The children ask me interesting stories about my childhood every now and then. They seem to think I lived in a fairy tale and maybe I did. I find my reminiscences are often seen through the endearing lens of time ignoring the trials and strife of living in a wet, rainy, cold place. My stories often feature panthers, wild boars, and tigers. Occasionally, just to spice things up, I tell them about the different berries, clovers and exotic plants that were native to the Nilgiri Hills and they marvel at the wonders in this world and how on earth I am alive and kicking today when I seem to have used such loose food control mechanisms as picking berries to plop into my mouth. Today, when I attempt to pluck a wild berry and put it in my mouth, I am met with aghast looks and stopped with pleas appealing to my remaining sanity.
I remember being enamored over touch-me-nots too. Have you played with touch-me-not plants? If not, I suggest taking the term and tucking it firmly in the back of your brain and keep looking out for the curious species. The scientific name is Mimosa Pudica.
The fascinating little plants react to external threats by closing up their leaves as if in tune to a rhythmic heartbeat. There is something deeply soothing about watching them close their leaves to one’s touch and then open them again. To the immense delight of the children, we found clusters of touch-me-nots on our last trip to the Nilgiris and they spent an entire morning playing with them.
In the Hidden Life of Trees, Peter Wohlleben cites a piece of research showing that plants learn and indeed have memories. What the researchers did was take the shy mimosa plant into the laboratory. The mimosa plant closes itself up on external stimuli. So, to see whether the plant can learn, researchers set up the plant under a steady trickle of water.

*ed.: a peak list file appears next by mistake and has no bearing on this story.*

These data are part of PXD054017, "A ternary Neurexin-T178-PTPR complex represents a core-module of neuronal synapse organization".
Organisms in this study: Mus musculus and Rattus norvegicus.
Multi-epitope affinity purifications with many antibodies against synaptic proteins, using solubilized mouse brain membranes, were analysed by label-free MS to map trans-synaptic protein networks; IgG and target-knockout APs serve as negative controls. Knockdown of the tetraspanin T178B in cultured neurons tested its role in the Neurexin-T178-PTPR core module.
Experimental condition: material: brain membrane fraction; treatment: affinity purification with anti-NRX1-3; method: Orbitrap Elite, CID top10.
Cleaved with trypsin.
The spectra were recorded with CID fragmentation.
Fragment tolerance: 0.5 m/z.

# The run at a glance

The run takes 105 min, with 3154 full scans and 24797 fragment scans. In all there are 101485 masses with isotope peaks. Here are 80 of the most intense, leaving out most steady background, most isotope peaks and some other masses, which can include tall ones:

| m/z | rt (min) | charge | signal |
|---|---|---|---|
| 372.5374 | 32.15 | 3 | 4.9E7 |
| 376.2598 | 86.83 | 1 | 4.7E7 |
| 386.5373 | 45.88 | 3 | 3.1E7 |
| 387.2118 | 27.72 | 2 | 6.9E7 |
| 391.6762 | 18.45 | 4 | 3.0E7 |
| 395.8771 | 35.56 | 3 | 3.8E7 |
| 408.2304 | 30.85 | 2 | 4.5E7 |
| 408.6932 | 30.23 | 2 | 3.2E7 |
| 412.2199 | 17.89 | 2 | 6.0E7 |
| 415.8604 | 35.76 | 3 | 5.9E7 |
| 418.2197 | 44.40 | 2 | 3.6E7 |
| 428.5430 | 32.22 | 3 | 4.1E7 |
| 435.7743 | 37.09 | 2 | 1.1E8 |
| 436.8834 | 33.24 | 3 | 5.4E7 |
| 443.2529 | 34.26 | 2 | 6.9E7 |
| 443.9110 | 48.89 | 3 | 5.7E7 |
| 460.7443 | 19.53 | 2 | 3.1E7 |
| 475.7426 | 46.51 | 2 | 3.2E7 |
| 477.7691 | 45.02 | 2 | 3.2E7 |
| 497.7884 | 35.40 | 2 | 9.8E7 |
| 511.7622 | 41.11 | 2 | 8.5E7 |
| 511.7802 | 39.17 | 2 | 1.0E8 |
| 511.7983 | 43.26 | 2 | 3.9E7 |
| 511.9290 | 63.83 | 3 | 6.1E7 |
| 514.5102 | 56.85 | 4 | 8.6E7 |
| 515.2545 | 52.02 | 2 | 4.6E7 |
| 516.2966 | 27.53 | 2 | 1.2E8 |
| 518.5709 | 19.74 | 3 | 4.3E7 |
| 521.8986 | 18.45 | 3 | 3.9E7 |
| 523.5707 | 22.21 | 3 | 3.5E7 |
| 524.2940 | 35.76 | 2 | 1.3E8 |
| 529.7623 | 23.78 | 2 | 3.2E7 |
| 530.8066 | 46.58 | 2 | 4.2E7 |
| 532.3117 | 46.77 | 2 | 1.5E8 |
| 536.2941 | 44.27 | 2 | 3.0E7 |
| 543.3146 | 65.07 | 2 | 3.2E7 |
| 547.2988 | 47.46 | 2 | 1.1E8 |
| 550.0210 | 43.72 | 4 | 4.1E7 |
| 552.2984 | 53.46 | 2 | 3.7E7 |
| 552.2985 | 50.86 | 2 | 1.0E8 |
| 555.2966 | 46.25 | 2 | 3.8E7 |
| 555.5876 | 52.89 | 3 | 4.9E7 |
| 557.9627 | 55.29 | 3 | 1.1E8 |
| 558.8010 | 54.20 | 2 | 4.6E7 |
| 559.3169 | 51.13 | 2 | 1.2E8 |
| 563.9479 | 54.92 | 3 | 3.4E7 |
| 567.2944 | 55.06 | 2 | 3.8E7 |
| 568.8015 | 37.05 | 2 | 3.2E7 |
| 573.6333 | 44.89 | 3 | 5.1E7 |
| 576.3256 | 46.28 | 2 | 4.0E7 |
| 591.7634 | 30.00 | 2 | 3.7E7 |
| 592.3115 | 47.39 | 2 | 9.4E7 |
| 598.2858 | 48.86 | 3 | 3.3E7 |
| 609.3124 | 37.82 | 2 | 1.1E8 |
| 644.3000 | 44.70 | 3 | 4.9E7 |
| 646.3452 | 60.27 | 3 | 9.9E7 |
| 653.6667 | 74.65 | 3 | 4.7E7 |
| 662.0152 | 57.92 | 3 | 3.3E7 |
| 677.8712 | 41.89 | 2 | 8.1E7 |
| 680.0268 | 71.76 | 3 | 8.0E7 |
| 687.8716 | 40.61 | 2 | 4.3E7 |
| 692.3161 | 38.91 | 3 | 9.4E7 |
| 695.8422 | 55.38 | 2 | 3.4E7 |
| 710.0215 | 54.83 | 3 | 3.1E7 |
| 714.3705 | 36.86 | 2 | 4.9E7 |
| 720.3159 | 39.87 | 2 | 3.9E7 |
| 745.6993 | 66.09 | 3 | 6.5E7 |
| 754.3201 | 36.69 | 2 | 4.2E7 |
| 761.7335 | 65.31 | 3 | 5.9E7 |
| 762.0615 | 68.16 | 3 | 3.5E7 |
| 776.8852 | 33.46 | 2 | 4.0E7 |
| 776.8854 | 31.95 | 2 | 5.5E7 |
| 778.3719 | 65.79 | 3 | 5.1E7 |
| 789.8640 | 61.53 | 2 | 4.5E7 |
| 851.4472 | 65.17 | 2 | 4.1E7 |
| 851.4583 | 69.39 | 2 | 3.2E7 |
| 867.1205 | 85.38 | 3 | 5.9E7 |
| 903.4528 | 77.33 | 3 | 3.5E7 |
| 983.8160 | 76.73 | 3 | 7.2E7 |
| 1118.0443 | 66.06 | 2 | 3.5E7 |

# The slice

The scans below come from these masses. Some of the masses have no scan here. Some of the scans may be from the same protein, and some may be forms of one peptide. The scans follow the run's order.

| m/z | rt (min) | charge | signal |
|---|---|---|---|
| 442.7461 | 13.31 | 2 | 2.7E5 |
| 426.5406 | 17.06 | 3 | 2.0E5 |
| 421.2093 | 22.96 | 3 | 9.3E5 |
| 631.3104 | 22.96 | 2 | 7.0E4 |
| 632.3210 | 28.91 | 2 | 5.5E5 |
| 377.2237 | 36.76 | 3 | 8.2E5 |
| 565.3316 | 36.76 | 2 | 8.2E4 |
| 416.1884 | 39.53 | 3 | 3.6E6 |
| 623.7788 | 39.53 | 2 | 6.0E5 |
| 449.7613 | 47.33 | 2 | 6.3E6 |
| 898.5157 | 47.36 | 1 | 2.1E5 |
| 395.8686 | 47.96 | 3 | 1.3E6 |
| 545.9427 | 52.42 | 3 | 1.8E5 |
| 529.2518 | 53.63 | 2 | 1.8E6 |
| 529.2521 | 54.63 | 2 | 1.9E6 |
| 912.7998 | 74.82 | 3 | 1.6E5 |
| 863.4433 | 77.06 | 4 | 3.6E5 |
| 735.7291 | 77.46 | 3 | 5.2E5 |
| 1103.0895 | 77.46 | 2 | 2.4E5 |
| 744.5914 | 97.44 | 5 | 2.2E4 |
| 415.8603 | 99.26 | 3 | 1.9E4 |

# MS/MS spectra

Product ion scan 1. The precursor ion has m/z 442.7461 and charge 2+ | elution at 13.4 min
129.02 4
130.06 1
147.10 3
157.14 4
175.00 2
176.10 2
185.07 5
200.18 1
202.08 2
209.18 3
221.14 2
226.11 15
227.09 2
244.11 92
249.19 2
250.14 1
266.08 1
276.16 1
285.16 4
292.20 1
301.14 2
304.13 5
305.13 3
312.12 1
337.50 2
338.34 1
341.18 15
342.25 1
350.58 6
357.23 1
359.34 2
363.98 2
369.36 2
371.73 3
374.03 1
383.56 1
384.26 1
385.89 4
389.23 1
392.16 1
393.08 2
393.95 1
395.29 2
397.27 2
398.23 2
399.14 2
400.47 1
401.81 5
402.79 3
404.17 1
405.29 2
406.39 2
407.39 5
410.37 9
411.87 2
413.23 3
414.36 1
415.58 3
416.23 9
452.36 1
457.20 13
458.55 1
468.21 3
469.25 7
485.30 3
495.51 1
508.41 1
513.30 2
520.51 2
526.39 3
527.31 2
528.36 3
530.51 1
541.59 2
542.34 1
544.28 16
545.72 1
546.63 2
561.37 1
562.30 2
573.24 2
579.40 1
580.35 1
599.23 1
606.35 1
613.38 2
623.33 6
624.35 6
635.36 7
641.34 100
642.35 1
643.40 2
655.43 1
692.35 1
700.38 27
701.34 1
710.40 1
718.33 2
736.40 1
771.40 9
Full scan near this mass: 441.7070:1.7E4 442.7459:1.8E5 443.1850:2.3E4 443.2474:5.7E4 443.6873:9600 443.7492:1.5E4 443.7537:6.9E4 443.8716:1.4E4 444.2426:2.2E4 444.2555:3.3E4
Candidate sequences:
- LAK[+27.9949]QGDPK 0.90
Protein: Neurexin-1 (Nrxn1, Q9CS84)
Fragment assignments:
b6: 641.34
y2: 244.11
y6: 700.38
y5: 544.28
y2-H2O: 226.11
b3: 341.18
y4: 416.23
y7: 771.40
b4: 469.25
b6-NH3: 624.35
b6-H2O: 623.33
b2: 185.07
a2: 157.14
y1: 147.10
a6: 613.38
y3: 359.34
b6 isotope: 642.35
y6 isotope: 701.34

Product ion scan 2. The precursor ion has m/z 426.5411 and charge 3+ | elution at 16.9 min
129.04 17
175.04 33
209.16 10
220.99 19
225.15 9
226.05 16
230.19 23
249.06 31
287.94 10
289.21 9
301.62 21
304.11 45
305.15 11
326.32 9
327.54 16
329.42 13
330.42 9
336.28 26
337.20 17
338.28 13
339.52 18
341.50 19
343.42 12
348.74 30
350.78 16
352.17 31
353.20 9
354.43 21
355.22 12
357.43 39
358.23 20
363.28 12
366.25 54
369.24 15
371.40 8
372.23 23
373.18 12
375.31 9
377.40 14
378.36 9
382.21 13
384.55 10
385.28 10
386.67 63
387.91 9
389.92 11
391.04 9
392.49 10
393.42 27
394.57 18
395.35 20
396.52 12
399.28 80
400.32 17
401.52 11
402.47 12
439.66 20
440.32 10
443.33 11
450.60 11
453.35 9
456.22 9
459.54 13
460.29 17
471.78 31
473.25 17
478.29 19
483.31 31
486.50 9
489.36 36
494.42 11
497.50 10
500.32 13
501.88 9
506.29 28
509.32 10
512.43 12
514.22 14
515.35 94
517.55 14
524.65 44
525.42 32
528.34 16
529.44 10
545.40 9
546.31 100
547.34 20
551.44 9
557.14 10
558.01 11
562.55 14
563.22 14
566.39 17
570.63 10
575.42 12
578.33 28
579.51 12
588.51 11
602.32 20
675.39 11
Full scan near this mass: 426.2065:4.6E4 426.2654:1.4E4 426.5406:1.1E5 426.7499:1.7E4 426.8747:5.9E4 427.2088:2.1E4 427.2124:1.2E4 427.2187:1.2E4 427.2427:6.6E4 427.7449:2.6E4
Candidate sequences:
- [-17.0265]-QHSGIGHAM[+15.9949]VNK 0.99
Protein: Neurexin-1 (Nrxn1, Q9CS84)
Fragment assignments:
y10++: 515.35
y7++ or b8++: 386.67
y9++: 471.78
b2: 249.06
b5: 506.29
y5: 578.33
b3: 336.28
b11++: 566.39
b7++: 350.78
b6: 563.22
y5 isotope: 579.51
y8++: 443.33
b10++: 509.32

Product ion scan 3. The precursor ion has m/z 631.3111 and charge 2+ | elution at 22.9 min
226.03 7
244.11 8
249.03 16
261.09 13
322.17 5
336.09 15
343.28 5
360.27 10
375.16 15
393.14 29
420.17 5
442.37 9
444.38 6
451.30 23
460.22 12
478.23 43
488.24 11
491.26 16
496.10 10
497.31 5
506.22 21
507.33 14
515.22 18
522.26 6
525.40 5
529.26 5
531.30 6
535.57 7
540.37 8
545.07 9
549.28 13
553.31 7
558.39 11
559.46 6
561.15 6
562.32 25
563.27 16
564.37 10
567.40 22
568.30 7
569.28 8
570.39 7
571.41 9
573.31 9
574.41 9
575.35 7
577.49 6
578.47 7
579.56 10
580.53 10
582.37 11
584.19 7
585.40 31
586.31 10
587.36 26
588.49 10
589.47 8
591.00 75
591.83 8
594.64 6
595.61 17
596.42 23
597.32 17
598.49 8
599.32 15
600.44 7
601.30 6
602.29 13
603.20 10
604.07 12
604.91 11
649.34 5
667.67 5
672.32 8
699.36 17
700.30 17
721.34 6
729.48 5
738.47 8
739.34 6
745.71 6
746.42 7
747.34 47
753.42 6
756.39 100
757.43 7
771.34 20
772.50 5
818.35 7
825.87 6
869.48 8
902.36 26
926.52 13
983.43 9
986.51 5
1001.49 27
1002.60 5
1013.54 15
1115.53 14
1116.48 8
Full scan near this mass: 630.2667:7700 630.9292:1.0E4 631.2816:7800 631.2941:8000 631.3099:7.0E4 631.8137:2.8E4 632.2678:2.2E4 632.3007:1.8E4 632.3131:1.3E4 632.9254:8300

Dr Monica Gagliano designed an experiment where individual drops of water fell on the plants’ foliage at regular intervals. At first, the anxious leaves closed immediately but after a while, the little plants learned there was no danger of damage from the water droplets. After that, the leaves remained open despite the drops. Even more surprising was the fact that the mimosas could remember and apply their lesson weeks later.
It is a good lesson for us to learn in these times of constant interruptions, distractions, news and fake news. These are steady drips and we the mimosas can learn and adapt.
Like the mimosa plant, it may be a worthwhile skill to find methods to rise and react when required rather than when Mr Donald Trump wants to divert attention onto something other than what he wants us looking at.
The last time President Trump faced an uncomfortable moment, he tweeted the Obama-phone-hack claim, and all the kings horses and all kings men went chasing after the latest tweet leaving the egg he wanted to crash to do so unattended.
If Mimosa plants met Humpty Dumpty regularly, what would they do? It is a great philosophical question to ask oneself.